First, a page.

Leviticus 17 expands on and deals with the particulars of this passage a little bit more.  There are two connected issues here.  First, no one may slaughter an ox, lamb, or goat within or outside of camp without bringing the body to the tabernacle to offer it as an offering to the LORD.  This is to ensure that there is no other worship except the worship of YHWH in the Israelite camp.  If a man or a woman sacrificed an animal to another god, that would have brought defilement upon the camp and people of Israel.

Reading that you could not slaughter an ox, sheep, or goat without offering it as a sacrifice to YHWH, i wonder how the Israelites could harvest their flocks and herds.  If sheep, goats and oxen were the primary means of meat for the Israelites, and they could only be slaughtered to sacrifice them to God, where do they get the meat needed to live on?  I don’t have the answer to that one, but knowing me, i’m probably just missing something simple.

The second part of this chapter deals with the command not to consume blood.  Blood is the life of the creature.  That’s been backed up by research for centuries.  The essence of the creature, it’s life and support system, comes from the blood.  As such, God requires that we do not consume of it.  In fact, when we hunt or kill an animal, we are instructed to let the blood drain out and cover it with dirt.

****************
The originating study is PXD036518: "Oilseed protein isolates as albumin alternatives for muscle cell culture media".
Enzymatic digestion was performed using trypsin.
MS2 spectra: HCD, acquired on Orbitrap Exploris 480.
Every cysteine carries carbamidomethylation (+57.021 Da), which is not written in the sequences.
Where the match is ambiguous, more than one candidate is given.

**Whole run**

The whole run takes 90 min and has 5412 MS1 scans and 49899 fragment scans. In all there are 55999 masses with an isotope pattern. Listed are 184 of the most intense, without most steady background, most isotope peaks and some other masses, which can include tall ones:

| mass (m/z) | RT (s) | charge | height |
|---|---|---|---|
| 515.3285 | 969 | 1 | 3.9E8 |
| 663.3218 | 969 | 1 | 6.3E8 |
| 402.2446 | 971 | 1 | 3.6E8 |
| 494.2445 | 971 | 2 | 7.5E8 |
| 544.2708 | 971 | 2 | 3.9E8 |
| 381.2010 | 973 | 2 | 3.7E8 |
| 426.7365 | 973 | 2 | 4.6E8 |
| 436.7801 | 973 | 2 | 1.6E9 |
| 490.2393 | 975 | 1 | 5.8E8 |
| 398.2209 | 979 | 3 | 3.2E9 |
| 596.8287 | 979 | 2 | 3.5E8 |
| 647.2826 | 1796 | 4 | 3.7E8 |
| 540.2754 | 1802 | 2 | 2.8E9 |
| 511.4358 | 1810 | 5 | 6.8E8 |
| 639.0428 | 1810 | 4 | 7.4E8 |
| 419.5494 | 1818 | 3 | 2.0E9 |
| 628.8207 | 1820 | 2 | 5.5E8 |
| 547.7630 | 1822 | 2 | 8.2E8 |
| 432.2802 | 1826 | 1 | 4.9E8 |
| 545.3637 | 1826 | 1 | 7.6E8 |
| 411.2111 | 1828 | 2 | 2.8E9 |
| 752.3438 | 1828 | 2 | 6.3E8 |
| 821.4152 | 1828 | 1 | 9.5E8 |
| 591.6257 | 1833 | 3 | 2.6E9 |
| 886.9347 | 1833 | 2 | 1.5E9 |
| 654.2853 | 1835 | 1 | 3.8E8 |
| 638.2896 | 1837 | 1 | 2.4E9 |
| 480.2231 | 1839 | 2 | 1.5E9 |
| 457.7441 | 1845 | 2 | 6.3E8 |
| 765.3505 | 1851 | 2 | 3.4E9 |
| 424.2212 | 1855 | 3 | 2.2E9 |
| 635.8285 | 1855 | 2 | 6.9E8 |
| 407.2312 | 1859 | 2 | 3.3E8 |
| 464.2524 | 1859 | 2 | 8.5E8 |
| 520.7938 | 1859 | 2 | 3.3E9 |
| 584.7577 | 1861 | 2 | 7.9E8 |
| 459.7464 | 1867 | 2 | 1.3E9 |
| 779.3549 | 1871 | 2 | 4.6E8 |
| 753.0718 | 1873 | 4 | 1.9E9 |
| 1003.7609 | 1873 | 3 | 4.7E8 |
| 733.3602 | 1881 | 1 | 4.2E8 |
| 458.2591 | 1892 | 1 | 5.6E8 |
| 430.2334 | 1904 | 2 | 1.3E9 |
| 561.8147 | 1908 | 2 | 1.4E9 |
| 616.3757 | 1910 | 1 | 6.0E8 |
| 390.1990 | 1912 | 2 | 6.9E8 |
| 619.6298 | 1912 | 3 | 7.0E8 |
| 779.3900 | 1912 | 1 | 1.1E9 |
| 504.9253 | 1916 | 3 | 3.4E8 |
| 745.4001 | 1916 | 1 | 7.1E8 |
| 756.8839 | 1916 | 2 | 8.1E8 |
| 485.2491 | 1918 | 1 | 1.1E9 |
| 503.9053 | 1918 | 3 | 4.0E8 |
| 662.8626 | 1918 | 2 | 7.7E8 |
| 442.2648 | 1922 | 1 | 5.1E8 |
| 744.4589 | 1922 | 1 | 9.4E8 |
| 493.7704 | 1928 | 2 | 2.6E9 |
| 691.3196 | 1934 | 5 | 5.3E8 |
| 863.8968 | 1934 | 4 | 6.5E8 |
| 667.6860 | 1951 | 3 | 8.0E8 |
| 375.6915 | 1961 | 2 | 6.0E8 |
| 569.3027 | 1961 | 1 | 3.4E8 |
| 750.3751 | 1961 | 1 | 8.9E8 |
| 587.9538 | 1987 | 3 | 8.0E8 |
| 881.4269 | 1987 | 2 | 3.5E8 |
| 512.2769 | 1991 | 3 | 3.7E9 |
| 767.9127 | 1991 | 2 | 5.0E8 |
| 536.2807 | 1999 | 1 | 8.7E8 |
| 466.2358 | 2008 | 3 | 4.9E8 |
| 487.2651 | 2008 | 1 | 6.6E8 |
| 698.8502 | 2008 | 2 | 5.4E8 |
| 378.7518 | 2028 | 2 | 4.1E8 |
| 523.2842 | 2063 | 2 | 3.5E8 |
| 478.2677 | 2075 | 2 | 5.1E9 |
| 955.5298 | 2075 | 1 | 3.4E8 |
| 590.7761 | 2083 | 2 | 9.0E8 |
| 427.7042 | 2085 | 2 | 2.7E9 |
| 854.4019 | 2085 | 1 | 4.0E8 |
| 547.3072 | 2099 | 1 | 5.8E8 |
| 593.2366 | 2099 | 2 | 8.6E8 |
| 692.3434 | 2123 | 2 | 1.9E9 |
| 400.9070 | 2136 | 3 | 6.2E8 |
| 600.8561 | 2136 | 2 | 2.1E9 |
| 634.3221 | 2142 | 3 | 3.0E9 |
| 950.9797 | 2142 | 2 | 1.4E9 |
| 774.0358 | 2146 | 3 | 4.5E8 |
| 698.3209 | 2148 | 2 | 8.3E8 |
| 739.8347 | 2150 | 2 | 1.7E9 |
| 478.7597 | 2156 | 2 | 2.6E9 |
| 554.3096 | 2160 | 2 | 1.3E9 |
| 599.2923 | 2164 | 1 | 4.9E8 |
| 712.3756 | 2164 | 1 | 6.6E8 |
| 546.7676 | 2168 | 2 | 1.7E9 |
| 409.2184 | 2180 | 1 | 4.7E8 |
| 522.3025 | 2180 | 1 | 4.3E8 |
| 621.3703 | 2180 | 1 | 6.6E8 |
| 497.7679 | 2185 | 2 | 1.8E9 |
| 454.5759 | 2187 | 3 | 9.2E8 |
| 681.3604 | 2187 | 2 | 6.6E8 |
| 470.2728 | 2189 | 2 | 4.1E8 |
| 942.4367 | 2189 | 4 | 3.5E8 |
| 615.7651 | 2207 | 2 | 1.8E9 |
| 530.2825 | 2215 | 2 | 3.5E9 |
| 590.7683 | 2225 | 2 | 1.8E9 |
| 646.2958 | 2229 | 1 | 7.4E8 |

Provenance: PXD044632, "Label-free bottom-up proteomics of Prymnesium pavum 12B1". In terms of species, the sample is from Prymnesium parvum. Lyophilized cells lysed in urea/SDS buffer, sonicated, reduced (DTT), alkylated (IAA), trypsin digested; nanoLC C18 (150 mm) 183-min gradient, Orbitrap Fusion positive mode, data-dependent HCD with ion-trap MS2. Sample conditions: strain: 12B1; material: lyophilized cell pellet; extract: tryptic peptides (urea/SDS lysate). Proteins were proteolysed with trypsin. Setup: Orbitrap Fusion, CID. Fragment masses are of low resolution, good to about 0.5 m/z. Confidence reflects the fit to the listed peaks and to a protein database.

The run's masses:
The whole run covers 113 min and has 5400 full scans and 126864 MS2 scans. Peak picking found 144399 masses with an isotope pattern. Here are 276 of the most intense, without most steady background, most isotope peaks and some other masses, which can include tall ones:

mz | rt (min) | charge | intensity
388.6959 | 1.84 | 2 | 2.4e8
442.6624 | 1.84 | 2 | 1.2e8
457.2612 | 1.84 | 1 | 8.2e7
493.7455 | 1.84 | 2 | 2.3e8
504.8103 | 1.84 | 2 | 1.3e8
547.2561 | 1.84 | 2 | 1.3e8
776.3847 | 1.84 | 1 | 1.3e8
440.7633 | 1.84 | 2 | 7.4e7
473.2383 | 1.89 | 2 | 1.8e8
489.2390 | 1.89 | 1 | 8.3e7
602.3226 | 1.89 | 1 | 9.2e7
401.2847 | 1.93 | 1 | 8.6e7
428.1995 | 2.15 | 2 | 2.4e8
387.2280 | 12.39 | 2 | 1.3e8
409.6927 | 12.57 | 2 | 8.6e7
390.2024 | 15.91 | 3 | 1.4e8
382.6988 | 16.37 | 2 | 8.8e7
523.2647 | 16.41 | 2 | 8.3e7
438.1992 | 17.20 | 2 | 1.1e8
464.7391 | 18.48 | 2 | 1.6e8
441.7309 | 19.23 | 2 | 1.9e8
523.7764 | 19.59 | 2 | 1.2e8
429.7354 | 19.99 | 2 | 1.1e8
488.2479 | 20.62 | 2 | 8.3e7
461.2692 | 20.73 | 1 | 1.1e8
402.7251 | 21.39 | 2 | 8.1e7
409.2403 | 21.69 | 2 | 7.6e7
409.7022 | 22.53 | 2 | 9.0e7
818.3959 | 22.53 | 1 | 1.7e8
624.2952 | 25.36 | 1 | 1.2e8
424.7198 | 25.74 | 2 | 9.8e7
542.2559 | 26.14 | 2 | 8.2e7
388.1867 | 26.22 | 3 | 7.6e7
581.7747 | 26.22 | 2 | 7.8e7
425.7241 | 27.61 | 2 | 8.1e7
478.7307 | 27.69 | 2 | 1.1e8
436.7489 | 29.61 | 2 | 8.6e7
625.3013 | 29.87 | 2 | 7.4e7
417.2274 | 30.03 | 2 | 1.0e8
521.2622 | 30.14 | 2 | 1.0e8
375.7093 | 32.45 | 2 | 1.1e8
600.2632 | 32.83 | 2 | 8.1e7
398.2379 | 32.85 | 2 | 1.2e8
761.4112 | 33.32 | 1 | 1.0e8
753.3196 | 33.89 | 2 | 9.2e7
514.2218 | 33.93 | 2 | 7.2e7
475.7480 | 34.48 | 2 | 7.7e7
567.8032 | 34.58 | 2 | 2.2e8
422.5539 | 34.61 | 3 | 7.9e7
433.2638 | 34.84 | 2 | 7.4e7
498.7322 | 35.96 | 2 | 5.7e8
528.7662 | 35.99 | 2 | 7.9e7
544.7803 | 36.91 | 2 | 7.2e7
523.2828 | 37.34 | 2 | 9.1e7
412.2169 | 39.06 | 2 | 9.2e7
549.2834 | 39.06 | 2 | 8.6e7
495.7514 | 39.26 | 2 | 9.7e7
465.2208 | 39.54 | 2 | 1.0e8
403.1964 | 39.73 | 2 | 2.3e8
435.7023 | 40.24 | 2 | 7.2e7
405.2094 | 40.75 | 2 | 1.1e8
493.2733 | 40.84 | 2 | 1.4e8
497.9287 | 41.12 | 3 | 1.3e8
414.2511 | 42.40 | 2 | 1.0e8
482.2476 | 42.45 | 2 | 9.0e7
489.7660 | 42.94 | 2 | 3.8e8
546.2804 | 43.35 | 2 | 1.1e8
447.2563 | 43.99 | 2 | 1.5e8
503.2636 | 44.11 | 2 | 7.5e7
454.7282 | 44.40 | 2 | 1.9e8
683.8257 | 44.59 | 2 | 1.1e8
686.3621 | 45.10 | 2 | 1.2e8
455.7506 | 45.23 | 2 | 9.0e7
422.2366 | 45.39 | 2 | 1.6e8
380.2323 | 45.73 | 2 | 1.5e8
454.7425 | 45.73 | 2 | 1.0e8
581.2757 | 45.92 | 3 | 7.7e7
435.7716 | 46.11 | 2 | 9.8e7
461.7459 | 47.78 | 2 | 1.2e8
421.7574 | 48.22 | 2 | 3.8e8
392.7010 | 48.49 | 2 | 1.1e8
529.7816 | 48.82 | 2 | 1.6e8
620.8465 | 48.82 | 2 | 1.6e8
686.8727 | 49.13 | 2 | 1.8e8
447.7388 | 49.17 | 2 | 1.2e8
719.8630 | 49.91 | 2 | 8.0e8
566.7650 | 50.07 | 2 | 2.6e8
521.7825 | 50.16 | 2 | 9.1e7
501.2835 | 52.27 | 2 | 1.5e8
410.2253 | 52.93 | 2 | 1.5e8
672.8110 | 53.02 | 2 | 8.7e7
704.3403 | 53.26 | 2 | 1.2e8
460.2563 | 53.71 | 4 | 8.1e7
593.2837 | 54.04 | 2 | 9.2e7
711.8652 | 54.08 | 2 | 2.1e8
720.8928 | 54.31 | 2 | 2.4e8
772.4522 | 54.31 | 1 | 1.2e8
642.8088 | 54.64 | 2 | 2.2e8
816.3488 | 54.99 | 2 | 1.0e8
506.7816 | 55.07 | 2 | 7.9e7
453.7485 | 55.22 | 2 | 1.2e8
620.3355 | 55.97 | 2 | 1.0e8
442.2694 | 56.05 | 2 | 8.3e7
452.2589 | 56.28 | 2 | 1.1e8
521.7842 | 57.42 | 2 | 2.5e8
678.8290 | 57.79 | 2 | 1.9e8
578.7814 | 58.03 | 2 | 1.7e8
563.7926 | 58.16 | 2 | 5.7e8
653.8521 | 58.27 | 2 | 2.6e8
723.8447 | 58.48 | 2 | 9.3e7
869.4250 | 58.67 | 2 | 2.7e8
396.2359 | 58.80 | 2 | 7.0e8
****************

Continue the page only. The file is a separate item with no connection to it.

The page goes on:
Do we take Exodus 20:1-5a seriously?  Have we made for ourselves gods other than YHWH?  Obviously we don’t make idols.  However, we have a tendency to worship, pursue, and trust in many things other than YHWH.  Some worship the god of money, others the god of family, others the god of education, others of technology.  Most American’s worship and bow down to the god of self.  When we place any of these things before YHWH, we are making them gods in our eyes.  What will it have to take to change our view and for us to start truly worshiping YHWH, the one true God, once again?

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Exodus – Conclusion

After going through Exodus like this; i’ve come to understand it a little bit better.  Exodus is more than just about YHWH bringing his people out of Egypt and rescuing them from Pharaoh.  It’s more than about bringing them through the wilderness to Mount Sinai.  It’s even more than about bringing the people of Israel face-to-face with God.  The conclusion that i’ve come to is that Exodus is about fulfilling a promise and it’s about giving the people true worship.